Jorge G. Castañeda
Three weeks ago and 500 years after the arrival of Hernán Cortés in Veracruz, President Andrés Manuel López Obrador of Mexico sent a letter to the king of Spain. In it, he demanded an apology for the abuses inflicted on the indigenous peoples of Mexico by Spain, in view of what the Spaniards now consider “human rights violations.”
And last week the prime minister of Belgium apologized in Parliament for the kidnapping, deportation and forced adoption of thousands of children born to mixed-race couples in its former African colonies.
National apologies for misdeeds, crimes and odious behavior are not new. The West German government of Konrad Adenauer paid billions in reparations to the state of Israel and Jewish people for Nazi crimes. Former President Jacques Chirac of France apologized for deporting thousands of Jews to Nazi death camps.
The reparations debate in the United States continues. A bill known as H.R. 40 was introduced in the House of Representatives by Representative John Conyers every year from 1989 until his resignation in 2017. It called for a formal study of the impact of slavery on African-Americans living today and the development of a proposal for reparations, among other things. The bill was reintroduced this year by Representative Sheila Jackson Lee. Most recently, several contenders for the Democratic Party’s presidential nomination, most notably Elizabeth Warren, have expressed some level of support for reparations for the descendants of enslaved men and women.
What all of this tells us is that the past is never dead and that no matter how anachronistic some demands may seem, historical grievances abound.
The past five centuries of world history have featured conquests, plunder, torture, genocide, slavery, occupation and worse. The trend toward asking forgiveness and making reparations is overall a good thing. It acknowledges history while pointing a way forward, whether it be consolidating a national identity in Mexico, apologizing for atrocious colonial misdeeds in Africa or addressing inequality between blacks and whites in America.
The debate over the Spanish and Portuguese conquests of what is now called Latin America took on a new meaning after 1992, when the former colonial powers and former colonies met to revisit and discuss Columbus’s arrival in the New World.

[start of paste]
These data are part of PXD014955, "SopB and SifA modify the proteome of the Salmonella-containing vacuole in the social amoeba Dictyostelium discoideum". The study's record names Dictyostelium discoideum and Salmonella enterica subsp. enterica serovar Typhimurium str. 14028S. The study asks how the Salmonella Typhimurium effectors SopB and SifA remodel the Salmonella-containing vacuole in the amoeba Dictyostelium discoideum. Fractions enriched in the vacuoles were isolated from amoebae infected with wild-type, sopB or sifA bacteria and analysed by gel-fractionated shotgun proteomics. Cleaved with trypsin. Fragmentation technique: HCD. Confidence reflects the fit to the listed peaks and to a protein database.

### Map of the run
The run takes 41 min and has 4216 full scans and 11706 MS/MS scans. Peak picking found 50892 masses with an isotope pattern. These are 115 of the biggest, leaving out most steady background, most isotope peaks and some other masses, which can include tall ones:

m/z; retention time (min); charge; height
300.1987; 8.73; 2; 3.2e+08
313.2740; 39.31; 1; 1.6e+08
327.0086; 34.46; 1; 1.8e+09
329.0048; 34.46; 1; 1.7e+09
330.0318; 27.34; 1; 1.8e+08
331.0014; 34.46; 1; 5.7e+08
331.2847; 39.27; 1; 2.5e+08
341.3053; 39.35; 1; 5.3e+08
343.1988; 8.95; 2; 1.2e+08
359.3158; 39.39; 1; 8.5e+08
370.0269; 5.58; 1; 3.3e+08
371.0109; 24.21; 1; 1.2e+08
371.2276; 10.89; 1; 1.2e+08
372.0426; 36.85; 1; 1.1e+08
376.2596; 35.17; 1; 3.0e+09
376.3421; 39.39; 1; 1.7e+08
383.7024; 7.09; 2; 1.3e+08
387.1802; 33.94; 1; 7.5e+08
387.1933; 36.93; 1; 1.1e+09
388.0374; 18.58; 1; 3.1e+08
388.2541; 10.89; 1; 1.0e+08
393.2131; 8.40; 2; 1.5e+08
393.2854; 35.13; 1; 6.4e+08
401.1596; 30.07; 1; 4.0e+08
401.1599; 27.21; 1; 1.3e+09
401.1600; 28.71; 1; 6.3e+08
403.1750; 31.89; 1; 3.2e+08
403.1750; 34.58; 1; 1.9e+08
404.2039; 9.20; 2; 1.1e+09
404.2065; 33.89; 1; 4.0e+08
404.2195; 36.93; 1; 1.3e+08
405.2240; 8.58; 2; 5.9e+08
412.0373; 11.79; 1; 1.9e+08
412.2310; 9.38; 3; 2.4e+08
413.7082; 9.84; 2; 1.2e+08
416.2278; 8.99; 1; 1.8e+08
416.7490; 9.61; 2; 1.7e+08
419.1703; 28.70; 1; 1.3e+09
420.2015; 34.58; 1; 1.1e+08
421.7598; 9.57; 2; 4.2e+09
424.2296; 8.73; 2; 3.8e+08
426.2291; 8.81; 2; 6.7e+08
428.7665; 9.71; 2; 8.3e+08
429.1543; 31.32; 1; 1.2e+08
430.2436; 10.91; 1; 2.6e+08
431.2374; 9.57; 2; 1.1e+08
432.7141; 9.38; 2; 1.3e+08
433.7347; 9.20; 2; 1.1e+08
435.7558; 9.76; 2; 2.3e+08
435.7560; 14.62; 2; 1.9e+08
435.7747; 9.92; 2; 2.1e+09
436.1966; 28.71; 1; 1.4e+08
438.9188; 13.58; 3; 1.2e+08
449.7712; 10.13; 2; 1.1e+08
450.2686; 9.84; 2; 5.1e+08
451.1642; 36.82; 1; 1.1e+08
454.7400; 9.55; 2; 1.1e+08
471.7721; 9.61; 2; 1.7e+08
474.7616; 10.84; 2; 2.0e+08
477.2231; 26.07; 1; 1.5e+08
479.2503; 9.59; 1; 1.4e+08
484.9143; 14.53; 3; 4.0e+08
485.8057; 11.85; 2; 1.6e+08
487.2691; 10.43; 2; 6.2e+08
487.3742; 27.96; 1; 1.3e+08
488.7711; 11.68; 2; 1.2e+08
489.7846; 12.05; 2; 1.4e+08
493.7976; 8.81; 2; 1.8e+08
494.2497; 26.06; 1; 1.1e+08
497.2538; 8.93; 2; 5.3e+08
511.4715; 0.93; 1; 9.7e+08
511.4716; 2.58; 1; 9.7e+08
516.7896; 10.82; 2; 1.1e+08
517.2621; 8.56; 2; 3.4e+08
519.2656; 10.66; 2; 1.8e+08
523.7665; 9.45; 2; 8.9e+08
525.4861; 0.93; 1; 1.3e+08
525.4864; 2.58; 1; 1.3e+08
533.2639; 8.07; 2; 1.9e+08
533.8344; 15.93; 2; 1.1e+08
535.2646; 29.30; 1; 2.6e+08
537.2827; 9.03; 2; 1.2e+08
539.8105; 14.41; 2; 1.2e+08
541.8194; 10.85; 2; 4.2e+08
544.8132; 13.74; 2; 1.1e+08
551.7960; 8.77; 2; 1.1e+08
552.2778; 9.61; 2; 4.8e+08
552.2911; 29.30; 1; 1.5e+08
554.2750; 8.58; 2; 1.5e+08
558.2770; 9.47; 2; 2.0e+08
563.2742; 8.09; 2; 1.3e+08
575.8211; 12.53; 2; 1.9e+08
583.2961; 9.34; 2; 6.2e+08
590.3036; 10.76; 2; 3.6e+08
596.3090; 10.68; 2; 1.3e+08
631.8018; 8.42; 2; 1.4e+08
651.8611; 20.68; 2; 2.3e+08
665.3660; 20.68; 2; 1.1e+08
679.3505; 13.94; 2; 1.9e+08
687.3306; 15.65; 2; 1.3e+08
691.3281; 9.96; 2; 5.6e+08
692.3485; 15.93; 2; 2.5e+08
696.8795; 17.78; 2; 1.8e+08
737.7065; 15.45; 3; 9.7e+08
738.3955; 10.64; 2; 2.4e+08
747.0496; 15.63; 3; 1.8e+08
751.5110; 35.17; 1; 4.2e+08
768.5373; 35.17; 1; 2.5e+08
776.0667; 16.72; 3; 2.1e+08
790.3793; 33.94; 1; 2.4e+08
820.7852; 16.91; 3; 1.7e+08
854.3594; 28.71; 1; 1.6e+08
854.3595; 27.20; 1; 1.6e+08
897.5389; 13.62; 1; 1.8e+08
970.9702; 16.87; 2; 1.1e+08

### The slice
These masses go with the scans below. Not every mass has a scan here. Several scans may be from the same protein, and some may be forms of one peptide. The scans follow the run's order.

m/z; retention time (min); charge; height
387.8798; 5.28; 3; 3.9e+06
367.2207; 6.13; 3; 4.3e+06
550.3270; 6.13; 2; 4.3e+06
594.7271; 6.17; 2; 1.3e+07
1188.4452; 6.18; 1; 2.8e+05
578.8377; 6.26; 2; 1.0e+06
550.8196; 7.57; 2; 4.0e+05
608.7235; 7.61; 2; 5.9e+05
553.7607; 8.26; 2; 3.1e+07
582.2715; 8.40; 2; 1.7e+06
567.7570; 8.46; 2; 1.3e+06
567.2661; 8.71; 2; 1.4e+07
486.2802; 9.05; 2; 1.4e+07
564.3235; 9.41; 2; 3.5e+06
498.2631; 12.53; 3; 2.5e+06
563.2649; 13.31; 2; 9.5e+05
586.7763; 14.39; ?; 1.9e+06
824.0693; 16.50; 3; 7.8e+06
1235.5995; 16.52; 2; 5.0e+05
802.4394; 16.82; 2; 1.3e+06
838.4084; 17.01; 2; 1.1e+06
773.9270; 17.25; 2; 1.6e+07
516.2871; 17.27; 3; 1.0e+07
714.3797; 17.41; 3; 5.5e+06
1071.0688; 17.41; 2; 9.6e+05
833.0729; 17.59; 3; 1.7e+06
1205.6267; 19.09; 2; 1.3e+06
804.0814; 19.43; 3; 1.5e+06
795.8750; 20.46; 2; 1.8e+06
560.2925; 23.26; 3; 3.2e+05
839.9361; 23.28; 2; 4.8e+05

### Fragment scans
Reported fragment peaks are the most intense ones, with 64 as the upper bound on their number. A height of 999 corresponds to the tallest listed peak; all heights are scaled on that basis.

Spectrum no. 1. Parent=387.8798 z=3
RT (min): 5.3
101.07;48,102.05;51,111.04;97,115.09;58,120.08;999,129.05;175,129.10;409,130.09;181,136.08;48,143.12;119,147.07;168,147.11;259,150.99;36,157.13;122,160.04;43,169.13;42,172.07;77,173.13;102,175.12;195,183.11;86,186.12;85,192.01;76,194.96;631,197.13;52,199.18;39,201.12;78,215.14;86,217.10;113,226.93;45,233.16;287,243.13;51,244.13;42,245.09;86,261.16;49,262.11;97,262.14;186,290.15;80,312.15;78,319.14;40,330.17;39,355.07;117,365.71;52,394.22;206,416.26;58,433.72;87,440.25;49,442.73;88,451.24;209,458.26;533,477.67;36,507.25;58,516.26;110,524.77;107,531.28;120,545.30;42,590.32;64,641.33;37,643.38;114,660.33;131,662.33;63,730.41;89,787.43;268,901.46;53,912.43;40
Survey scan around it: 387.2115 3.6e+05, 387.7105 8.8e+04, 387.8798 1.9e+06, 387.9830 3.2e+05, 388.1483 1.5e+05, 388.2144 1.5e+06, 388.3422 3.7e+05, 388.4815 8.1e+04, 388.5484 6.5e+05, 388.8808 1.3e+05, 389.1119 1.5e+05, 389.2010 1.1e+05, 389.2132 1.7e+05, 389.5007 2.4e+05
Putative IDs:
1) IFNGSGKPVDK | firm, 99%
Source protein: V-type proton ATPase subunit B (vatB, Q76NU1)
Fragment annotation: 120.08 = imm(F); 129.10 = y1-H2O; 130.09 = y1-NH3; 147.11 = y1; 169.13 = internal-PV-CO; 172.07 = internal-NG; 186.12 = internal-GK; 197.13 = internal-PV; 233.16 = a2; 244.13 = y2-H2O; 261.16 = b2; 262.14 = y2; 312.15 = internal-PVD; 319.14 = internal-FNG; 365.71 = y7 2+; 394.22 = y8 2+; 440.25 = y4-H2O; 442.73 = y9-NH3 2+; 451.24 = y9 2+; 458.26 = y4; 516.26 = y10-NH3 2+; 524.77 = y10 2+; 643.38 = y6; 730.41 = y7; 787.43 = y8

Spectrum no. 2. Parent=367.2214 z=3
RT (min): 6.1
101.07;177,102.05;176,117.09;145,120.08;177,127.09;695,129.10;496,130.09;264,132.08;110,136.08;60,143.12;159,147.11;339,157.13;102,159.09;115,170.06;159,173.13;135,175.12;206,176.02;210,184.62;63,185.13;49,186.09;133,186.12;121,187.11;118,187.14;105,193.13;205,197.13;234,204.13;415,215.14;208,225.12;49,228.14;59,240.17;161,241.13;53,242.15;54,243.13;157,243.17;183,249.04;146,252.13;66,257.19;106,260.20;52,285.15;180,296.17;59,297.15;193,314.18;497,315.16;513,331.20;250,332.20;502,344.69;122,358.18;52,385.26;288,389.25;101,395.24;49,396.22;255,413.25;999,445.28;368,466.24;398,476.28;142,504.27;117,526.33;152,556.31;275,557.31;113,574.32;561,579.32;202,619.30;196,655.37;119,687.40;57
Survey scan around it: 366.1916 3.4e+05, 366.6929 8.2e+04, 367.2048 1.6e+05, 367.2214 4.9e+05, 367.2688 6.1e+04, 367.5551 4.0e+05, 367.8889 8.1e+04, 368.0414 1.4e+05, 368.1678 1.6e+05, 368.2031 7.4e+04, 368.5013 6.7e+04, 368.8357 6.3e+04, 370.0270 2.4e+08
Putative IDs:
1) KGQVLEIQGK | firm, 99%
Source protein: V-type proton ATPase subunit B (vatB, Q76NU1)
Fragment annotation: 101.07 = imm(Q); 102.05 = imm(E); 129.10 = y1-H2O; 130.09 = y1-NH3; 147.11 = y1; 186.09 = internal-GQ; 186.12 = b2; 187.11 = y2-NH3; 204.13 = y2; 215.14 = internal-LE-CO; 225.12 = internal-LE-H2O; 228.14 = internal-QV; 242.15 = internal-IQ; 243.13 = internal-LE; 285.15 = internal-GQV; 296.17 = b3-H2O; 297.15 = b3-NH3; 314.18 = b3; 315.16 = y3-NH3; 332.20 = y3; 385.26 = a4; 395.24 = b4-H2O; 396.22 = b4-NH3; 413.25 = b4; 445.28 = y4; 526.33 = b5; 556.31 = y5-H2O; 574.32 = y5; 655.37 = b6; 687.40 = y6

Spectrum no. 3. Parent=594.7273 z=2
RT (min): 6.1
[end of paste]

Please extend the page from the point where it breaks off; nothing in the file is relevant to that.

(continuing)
The Mexican case is especially complicated. Several polls showed Mexicans disagreed on Mr. López Obrador’s call for an apology as well as the issue’s relevance. Historians also made several points against his stance.
First, the historians stated that Tenochtitlán, the Aztec capital, was captured thanks as much to Cortés’s allies among the other indigenous peoples of the time as to the Spaniards themselves. Then they recalled that the Aztecs were no choir children: They resorted to cannibalism, human sacrifice, local wars to subjugate other peoples and violent repression of their enemies. Finally, and most important, they noted that Mexicans have always held an ambivalent position on their own national identity.
During the past decades, children’s textbooks have implied that today’s inhabitants of Mexico are descended from indigenous people and not from the Spanish. The official narrative for more than a century now in Mexico is that it is the mestizo country par excellence. As the nameplate at the National Anthropology Museum and Tlatelolco Square, where the final defeat of the Aztecs occurred, proclaims, “Neither a victory nor a defeat, here took place the painful birth of the mestizo people that today is Mexico.”
There can be no “mestizaje” without both civilizations — the Spanish and the original peoples — taking part in it. However violent their encounter may have been, and acknowledging the brutal nature of the conquest, Mexicans seem to prefer to let sleeping dogs lie. While racism against indigenous minorities in Mexico is undeniable, and the country’s European-origin tiny minority frequently resorts to racist attitudes toward mestizos, an overwhelming majority of the people of Mexico are mestizos today. There are myriad things to fix in Mexico, but discrimination by mestizos against mestizos is not one of them.
Mr. López Obrador said in his letter to King Philip VI that he was not requesting reparations; the conquest cannot be repaired. The apology he demanded was immediately rejected by the government in Madrid, and in all likelihood, the entire affair will fade away. The Mexican president’s ploy was almost certainly demagogic in intent and motivation, invoking an anti-Spanish sentiment that he believes exists in Mexico, though polls suggest otherwise.
Mexico does not need an apology, because it has no conflict with Spain today. But beyond the Mexican populist gesture, and the debates in the United States, Europe and Canada, however, lies a conversation waiting to be held. There are challenges for other peoples and groups that require atonement or forgiveness in order to be addressed. In some cases, it can make an enormous difference, as with African-Americans, race and slavery in the United States. In others, it can disentangle complicated questions of national identity and victimization, as in Mexico. Reparations may be ultimately relevant only in some cases. But history is always relevant.